The vessel I started during the week needs a couple more hours work and then hopefully it will be fully felted and fulled. I realise from some of your comments here, on Facebook and via email that it might be helpful if I wrote down the steps that I am using for this process one by one so here goes, (PS this is not a definitive way to felt vessels just the one I am using for these!) …..
Determine the size of the vessel and cut out the template, I use 2mm thick laminate floor underlay by choice although any type of flexible plastic or bubble wrap will work just fine
Make my prefelt from 3 even layers of merino
Cut out some prefelt shapes
Lay my template on top of bubble wrap, bubble side up
Lay my initial shapes directly onto the template, for these vessels I am working with the design inside method. I think that this is keeping the edges clearer and helps me get a seamless edge around the resist
Lay 2 fine layers of white merino up to and about 1.5cms (half an inch) over the edge of the resist
Wet the fibres with soapy water, rub lightly either through a net or by pressing another piece of bubble wrap on top
Turn the package upside down when I am happy the layer is wet through (but not soaking) using a second piece of bubble wrap, bubbles against the fibre as usual
Fold in the prefelt pieces that are draping around the edge of the template first, lay out more template shapes to complete the design. By using the laminate floor underlay I can see the colours from my prefelt through the resist and this helps me determine where I want to position the rest of the prefelt
Fold over the white merino from side 1 and then lay 2 layers of the same wool in side 2 this time just going up to the edge of the template but not too far over
Wet, press and turn over back to side 1
Fold over small edge from side 2, lay out 2 more layers of white merino going approx 1.5cms over the edge again, wet out and turn over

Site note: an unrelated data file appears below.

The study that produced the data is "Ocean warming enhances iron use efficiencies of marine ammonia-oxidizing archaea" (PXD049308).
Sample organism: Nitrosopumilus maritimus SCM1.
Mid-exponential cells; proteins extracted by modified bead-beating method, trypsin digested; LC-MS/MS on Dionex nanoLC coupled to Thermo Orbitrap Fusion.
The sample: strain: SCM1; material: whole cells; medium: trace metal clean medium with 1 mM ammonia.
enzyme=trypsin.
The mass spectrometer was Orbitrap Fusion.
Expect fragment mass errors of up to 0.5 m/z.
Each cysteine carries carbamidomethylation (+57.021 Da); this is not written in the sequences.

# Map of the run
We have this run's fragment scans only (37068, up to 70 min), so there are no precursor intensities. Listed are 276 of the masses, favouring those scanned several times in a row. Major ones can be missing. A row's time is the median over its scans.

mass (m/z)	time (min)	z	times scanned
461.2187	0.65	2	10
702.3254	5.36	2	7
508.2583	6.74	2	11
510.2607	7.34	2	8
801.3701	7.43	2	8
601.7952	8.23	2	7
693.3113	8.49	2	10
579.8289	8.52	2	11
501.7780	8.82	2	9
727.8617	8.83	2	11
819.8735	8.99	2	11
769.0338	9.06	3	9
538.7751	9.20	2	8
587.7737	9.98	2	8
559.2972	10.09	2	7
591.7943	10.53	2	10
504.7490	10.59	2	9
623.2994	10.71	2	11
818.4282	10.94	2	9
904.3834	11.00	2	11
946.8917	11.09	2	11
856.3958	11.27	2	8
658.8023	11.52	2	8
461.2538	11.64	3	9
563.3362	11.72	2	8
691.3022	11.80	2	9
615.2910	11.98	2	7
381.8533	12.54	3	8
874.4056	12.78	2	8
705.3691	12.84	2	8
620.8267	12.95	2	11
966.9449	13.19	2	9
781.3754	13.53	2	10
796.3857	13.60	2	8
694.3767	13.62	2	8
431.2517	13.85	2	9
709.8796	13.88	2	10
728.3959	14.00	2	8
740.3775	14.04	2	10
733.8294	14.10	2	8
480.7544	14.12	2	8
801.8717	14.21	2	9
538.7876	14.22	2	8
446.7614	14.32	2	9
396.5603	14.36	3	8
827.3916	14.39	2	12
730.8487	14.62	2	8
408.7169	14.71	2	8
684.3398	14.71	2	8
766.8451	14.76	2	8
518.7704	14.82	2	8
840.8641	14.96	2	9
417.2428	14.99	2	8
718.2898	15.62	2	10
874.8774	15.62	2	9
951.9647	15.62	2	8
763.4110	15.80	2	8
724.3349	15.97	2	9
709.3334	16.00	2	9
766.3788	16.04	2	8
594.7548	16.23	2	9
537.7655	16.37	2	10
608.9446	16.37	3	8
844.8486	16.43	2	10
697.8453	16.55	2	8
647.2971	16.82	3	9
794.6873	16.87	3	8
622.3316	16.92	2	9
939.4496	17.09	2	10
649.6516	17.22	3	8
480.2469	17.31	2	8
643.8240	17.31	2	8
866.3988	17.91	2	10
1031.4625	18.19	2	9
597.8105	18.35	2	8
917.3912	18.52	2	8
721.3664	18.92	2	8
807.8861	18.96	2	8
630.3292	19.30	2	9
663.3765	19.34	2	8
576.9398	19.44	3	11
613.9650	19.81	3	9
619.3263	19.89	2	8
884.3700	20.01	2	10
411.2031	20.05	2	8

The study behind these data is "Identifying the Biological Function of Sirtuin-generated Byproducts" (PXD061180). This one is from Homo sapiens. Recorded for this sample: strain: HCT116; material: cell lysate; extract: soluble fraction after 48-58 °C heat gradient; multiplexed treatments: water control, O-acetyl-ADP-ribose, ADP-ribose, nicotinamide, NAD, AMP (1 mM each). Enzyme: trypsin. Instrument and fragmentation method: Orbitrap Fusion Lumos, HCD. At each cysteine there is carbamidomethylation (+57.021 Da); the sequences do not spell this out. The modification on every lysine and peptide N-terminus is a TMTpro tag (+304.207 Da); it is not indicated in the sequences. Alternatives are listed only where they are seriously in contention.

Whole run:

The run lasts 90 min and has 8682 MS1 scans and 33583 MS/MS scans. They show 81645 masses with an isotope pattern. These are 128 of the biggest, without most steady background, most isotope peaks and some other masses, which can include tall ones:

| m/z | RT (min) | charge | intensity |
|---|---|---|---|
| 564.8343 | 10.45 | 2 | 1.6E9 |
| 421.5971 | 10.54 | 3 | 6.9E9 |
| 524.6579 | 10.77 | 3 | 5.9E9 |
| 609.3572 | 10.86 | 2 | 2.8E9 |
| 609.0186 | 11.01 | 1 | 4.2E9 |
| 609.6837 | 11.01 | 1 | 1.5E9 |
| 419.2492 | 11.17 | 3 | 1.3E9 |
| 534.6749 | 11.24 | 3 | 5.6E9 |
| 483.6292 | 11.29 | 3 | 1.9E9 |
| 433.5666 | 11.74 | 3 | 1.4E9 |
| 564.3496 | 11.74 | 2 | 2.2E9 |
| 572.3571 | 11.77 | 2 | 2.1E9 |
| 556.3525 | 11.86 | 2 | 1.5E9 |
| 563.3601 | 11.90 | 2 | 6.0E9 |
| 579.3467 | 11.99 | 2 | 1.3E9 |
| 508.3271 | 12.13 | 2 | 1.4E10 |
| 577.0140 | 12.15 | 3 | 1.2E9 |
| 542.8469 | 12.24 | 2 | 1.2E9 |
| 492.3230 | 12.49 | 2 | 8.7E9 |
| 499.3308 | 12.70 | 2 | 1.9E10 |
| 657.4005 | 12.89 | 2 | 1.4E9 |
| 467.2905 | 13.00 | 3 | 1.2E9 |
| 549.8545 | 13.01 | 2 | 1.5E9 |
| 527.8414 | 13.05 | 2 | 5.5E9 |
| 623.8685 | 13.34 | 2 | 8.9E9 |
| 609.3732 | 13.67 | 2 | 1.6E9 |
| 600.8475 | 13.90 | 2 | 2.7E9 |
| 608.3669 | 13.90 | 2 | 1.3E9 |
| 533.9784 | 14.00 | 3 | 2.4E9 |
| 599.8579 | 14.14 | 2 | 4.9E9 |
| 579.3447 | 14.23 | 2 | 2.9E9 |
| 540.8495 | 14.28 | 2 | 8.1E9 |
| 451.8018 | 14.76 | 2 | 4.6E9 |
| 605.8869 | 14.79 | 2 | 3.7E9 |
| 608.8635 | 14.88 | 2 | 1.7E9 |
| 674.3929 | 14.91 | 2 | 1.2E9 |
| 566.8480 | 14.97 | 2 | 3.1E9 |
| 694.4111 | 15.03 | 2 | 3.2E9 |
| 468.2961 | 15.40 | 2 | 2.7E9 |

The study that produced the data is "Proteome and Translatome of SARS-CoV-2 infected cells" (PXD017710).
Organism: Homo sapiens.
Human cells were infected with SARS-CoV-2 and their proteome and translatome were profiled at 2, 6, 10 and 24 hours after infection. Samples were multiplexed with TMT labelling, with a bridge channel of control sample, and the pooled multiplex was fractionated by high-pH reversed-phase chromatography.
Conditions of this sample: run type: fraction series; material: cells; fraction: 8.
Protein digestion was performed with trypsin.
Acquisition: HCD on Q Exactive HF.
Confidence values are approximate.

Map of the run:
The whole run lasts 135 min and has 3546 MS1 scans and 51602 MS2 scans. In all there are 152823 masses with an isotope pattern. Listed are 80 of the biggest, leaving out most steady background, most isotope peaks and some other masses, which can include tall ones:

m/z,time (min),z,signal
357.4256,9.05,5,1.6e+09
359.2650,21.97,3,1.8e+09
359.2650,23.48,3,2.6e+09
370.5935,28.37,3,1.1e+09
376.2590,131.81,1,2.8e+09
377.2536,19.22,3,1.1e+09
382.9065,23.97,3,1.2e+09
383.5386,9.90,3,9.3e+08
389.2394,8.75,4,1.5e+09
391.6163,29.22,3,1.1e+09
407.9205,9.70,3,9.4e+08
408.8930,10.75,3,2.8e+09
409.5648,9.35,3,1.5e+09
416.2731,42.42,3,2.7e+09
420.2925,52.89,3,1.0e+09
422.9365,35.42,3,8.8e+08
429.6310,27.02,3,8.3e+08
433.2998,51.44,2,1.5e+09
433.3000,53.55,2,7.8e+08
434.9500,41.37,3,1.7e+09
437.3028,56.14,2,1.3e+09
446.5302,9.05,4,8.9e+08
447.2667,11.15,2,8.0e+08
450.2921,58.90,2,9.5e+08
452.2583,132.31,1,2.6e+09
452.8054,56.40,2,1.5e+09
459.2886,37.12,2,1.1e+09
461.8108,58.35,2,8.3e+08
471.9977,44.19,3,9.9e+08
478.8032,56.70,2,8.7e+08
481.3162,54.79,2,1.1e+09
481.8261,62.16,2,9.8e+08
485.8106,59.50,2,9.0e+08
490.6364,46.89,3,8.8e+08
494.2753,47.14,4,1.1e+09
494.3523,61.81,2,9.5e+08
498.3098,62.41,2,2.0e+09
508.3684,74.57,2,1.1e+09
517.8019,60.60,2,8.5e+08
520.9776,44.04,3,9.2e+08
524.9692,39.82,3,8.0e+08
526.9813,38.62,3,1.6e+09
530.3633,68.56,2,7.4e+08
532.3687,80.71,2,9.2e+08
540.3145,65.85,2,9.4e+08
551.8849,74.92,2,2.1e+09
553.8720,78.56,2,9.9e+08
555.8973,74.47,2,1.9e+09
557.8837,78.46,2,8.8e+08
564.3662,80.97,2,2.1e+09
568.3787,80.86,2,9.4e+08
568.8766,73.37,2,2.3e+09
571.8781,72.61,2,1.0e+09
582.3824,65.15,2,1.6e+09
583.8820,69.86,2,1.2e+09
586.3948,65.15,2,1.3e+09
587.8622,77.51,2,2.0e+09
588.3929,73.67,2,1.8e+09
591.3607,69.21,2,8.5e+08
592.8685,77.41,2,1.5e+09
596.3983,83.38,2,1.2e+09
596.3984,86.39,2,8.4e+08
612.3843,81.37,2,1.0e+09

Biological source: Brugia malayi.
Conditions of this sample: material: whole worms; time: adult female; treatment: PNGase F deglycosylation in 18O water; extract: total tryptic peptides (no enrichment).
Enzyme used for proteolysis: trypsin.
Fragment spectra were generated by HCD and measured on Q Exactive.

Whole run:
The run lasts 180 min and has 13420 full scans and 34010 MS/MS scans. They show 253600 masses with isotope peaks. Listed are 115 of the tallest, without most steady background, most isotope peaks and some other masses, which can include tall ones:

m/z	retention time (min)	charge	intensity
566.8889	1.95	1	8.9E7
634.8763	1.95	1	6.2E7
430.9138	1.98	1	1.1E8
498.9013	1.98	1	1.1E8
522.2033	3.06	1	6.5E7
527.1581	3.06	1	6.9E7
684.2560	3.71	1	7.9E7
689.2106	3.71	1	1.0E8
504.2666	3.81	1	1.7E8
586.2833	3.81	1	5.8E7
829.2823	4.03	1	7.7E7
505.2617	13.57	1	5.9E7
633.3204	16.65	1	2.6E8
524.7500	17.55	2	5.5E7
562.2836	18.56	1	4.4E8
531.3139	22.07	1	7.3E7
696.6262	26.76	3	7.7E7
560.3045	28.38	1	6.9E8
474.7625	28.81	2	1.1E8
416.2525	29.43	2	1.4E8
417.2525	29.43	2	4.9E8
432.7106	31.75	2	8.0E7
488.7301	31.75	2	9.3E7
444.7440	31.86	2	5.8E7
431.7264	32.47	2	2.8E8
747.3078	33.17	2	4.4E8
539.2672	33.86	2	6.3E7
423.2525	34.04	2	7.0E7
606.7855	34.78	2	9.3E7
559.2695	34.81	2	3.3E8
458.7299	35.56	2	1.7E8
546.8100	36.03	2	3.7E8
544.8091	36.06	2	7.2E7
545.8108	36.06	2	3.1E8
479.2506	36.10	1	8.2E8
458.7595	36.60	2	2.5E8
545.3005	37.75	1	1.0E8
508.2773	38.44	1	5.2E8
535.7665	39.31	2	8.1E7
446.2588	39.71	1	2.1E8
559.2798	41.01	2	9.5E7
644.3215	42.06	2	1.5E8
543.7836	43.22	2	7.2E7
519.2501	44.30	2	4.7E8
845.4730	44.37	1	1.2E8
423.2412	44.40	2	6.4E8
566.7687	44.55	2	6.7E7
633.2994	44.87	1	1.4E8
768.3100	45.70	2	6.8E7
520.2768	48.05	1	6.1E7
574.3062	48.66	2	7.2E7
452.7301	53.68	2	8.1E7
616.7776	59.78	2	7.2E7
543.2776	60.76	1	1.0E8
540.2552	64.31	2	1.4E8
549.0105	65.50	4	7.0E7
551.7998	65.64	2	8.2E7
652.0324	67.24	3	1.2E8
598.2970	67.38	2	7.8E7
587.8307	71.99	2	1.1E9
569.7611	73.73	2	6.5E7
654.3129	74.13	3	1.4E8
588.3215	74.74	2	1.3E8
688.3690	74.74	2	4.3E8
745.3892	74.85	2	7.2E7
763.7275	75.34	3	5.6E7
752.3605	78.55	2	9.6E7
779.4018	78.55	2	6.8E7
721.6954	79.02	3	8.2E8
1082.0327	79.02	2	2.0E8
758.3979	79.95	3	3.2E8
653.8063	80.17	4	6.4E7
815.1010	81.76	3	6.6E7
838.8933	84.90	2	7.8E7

Fold over edge and lay out 2 more layers of white before wetting out and folding over any stray fibres to the other side
Place piece of yarn or different coloured fibre in the centre of the side where I will be making my cut to remove the resist
Gently working around the edge of the resist
Start to felt the vessel by rubbing gently on top of the bubble wrap and then delicately directly on the fibres themselves paying special attention that the edges are pulled up tightly around the resist
Keep turning the vessel over to work on both sides and rotate to ensure all the package is worked evenly
When I am happy that the felt is holding together firmly and starting to shrink I cut a circle in the centre of my top side and work the cut edges to seal them before removing the resist. Note in the picture how you can see the design on the inside at this stage, I love this first glimpse!
Sealing the cut edges of the opening
Tomorrow I will post the rest of the process as well continue with the stiffening debate. Thanks so much for all your comments to date on this topic and the tip about using a yoga or exercise ball for my next vessel, I have borrowed one from a friend (thanks Cathy) so my largest vessel will be underway by Wednesday at the latest!
Inspired by fellow Feltmakers Ireland member Sharon Wells, I decided to have another go at making myself a soft but structured felt hat that actually fits my very small head. Sharon posted about making the origami hat from Christine White’s book Uniquely Felt on Feltcreative and since this project has always been on my ‘to do’ list and I had a pile of prefelt waiting to be used I decided the time had come to just give it a go! In addition to Uniquely Felt the books that I would recommend for anyone wanting a bit more info about felting hats are ‘Fabulous Felt Hats’ by Chad Alice Hagen, ‘Filtning, Nunofilt & Nalefiltflor’ by Grete Lottrup and ‘Felting Fashion’ by Lizzie Houghton. While Chad Alice’s book is the only one totally dedicated to hats all of them to my mind have helped me work out the various steps necessary to create stylish headgear that actually fits and is wearable.
Laying out the prefelt shapes
Like Sharon I decided to work with a square resist 47cm wide. One of my friends actually has my copy of Uniquely Felt so I just had to estimate how much wool I would need for each side, excluding the prefelt I used a total of 84g short fibred merino for the hat but have no idea if that is a lot or a little! I laid out the wool extremely finely on both sides of the resist and then laid my prefelt shapes randomly on top making sure to overlap the edges in some places. Because I originally intended having a brim that would turn back to reveal hand dyed silk fibres from the bottom of the other side, I chose not to position any prefelt overlapping the fourth edge as I was afraid I would forget exactly where the silk was once I started working the felt!
Due to my golf club commitments over the last few days (and I STILL have another golfing engagment tomorrow) I had to felt the hat over several different sessions and this afternoon I was able to finish fulling and shaping it over one of my cooking bowls. Unfortunately, although I do have a hat block it is just too huge for my own head but the bowl worked perfectly so nothing ventured nothing gained.
Blocked and drying